Tuesday, April 20

E for Eenglis! 

One of the penalties you've got to stomach for not signing up on the Do-Not-Call list is struggling to say ‘no,’ and that too, as politely as humanly possible, to geeks who try to woo you into a subscription for a newsdaily you have no use for except to blot the oil off ‘pooris,’ (okay, if I had to painstakingly Americanize it, I’d go with deep-fried wheatflour crepes) or a vacation to a place that you’ve either already been to, or are too broke to afford. I have tried many a time to ward these telemarketers off, in vain, but it is with sheer pride that I divulge I’ve rid of some with a dose of gracious goading. All in all, I have had some utterly amusing experiences with these sales callers, for instance, when I was once perceived as a teenager with no decisive power of her own, whatsoever, and asked if my parents were home. But there’s been worse, here’s how:

Me: Hello?
Her: Helloo…hallooooo…er…hellooooo ma’m, I am calling frem the X-magazine uffice
Me: Yes?
Her: We are uffering a sepcripshun for $X a week for the furst X munths to all new custemoors…and…umf…
Me: Oh, that’s nice! But I’m really sorry, I’m not up for it right now, maybe another time.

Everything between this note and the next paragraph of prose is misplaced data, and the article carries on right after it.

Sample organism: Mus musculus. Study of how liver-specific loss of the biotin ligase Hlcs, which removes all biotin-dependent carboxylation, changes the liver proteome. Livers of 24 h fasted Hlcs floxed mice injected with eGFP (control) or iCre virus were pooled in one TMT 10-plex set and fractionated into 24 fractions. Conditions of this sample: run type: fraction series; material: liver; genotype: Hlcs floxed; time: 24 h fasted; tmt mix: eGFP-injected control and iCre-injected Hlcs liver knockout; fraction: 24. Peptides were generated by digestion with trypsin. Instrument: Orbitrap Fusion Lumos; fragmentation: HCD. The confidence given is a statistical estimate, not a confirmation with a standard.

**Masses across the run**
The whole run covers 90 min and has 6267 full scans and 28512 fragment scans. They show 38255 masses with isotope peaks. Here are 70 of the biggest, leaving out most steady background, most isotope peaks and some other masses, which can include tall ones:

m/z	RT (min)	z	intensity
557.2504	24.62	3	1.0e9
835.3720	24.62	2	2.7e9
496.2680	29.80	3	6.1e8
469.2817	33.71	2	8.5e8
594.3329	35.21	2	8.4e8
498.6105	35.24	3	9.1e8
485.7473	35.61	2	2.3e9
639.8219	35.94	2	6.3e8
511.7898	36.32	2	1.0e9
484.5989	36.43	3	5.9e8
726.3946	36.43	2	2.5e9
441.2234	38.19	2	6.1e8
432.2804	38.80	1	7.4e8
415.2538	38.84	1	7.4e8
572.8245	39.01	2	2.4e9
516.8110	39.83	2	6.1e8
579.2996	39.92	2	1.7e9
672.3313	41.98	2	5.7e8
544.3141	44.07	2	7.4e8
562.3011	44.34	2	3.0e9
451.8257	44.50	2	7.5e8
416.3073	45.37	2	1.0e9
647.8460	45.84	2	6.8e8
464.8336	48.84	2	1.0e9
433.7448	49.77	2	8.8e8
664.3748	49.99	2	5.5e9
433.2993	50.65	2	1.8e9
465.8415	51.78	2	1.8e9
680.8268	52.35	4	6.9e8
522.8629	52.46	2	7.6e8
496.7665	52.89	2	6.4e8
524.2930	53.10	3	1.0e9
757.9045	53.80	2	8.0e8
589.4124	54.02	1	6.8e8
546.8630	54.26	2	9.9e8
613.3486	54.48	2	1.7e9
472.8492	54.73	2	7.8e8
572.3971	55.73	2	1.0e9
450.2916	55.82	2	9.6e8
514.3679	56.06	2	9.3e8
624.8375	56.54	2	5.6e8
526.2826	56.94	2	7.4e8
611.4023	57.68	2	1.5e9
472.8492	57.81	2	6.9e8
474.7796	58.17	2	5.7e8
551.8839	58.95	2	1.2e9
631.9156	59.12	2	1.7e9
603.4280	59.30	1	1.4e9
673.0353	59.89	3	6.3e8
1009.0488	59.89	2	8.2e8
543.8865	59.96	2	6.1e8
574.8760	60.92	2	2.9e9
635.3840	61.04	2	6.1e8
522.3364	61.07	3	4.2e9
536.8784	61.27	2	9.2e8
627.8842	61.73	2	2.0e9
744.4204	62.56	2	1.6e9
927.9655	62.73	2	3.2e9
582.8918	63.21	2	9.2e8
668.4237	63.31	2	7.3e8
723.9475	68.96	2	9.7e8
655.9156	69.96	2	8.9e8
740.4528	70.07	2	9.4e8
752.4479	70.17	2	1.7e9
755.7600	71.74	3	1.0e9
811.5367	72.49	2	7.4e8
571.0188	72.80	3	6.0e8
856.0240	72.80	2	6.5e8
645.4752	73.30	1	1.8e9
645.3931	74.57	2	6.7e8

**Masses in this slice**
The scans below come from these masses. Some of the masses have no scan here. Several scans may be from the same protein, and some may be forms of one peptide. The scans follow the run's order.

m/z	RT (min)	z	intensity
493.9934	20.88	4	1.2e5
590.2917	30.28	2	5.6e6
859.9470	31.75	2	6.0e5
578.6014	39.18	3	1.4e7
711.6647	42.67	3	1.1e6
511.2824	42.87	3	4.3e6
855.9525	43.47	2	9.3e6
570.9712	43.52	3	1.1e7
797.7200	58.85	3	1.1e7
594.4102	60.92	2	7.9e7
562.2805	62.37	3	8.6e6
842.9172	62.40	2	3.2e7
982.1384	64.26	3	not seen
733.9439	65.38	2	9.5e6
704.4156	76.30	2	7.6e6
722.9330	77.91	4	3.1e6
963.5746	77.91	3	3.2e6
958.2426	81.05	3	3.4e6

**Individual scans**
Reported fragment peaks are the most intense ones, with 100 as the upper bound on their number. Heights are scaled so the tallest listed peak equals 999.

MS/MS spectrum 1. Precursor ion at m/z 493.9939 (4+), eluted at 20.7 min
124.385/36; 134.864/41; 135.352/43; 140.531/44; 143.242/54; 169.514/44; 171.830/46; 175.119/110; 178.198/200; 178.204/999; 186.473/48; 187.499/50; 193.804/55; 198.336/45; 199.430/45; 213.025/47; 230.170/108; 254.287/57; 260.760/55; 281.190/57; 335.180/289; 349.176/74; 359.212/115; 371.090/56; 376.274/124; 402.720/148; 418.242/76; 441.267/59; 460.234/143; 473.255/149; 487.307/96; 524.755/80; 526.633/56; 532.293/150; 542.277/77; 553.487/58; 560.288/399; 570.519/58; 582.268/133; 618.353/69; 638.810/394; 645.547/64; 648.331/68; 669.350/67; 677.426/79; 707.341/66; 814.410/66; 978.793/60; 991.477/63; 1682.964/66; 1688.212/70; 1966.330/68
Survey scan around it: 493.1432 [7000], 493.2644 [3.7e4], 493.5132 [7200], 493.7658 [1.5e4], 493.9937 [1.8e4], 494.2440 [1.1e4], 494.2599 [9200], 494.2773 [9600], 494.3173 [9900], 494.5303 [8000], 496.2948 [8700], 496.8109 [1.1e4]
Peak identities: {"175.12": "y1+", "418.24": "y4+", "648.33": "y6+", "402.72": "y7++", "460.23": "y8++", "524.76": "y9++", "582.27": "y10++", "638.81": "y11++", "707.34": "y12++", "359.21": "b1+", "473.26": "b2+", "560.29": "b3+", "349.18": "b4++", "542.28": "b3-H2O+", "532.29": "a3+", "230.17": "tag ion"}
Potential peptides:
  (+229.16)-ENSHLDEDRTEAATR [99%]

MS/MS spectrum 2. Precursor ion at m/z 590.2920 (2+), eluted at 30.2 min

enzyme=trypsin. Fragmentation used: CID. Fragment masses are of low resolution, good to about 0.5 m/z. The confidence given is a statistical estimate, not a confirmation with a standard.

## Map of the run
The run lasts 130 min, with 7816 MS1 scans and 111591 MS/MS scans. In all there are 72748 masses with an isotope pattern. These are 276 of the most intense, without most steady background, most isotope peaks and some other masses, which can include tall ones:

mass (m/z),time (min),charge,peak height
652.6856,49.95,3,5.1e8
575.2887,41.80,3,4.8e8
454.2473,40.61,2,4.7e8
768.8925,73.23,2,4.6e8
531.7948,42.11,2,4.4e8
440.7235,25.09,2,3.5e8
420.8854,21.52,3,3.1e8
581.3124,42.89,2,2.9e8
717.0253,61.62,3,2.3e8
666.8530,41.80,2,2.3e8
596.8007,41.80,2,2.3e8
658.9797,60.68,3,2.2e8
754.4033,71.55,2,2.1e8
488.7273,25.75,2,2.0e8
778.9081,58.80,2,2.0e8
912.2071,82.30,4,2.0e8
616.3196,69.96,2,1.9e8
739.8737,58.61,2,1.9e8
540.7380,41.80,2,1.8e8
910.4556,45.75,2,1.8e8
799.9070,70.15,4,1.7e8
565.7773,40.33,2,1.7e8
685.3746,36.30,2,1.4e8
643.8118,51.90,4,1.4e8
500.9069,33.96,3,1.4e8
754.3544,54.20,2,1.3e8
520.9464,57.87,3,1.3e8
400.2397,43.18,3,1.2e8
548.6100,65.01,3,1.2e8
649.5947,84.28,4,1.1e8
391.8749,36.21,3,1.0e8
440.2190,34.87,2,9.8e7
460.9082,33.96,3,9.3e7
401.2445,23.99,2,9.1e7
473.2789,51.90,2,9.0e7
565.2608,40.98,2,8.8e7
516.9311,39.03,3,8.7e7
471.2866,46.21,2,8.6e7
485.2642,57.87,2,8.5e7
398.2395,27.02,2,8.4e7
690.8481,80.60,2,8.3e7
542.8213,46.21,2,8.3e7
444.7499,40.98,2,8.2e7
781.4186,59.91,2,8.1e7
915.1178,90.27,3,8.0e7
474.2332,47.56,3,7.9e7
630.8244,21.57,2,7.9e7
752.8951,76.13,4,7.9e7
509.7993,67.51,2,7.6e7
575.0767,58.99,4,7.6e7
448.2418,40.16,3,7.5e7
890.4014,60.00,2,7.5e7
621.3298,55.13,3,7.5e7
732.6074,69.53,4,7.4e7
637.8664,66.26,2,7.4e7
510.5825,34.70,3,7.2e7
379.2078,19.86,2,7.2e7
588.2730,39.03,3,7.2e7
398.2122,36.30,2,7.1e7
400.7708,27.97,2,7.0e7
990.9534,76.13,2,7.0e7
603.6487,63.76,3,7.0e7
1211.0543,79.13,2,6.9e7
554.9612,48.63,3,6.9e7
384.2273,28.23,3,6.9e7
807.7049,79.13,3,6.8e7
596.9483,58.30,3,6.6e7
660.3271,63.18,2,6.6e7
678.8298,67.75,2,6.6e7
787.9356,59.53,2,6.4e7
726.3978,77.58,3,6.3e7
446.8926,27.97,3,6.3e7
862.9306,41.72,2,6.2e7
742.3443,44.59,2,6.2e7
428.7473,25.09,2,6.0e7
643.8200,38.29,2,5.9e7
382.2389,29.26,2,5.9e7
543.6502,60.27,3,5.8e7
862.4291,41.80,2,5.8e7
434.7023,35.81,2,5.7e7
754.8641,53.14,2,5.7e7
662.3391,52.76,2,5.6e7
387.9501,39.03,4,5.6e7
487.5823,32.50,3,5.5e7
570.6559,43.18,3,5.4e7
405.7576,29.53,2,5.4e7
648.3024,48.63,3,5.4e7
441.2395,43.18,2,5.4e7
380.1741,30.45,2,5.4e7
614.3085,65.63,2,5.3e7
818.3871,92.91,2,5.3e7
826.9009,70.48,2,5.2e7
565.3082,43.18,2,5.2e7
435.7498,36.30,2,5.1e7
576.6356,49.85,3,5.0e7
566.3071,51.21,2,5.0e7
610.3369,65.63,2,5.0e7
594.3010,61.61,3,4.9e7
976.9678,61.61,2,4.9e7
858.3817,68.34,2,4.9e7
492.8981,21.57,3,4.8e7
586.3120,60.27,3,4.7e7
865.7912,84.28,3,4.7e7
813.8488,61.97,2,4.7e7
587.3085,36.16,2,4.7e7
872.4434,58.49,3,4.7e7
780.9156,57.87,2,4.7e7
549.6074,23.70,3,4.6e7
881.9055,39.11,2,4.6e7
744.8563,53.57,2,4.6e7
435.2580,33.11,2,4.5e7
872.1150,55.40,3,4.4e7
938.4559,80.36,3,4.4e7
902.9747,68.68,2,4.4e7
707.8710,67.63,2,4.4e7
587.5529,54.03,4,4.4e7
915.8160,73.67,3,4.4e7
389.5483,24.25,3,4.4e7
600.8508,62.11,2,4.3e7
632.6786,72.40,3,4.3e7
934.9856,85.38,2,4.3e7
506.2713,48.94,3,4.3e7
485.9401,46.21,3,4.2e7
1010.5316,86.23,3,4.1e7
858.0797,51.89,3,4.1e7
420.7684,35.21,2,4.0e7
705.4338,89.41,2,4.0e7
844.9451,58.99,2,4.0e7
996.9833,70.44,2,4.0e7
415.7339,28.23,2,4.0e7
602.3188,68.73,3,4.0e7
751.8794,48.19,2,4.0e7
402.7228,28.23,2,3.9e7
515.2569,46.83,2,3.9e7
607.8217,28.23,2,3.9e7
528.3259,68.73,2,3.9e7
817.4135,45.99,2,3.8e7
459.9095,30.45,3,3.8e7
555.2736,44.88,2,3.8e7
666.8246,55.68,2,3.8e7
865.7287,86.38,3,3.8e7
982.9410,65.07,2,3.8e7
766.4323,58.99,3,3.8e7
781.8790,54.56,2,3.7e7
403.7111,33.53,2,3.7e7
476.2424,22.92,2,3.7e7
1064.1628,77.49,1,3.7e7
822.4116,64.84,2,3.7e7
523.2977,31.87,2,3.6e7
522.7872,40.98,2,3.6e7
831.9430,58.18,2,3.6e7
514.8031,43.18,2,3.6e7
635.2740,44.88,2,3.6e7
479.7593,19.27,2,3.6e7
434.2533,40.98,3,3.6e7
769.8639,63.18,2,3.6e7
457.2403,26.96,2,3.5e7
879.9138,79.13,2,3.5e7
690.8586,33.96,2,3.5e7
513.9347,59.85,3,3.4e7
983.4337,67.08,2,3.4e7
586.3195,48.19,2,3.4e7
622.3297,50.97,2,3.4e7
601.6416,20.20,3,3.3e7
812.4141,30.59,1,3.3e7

Her: Ma’m? Wut you say? Halloooo ma’m…I am calling frem the X…
Me: Yes, I got you lady. I am really sorry, I am not quite interested in your offer for now. Is there anything else you’d like to ask me?
Her: Wut! Wut you say! You spik eenglis?
Me: Yes, yes, lady. I DO (trying to hold on to the last few strings of my sanity)
Her: Wut, ma’m!! You spikking wut, I dunt get you…wut you say?
Me: Hey lady! I DO speak English and I s-a-i-d, I d-o-n-t h-a-v-e the tiiiiiime to read any magazine…so, there, sorry! (almost losing it…)
Her: Uh…you wut say ma’m, our uffer too goody, all custemoors taken in your area.
Me: Oh, I’m sure, but duh, sorry again…now if you don’t mind, I’d like to say bye!
Her: Hallooooo…ma’am…(feebly)

I, my friends, do speak some English, and it does not transcend the discerning powers of any of my American fellas, believe me. Well, at least when I say ‘let’s make a move,’ they do, in all their dervish spirit, shake a leg or two, understanding clearly that I don't, infact, mean 'let's go now.' So looking back, I wonder if I did the right thing by emphasizing my knowledge of the English language to this woman. Perhaps I should’ve burbled something in a dialect that would’ve been unfamiliar territory to her, and fairly indigenous to me.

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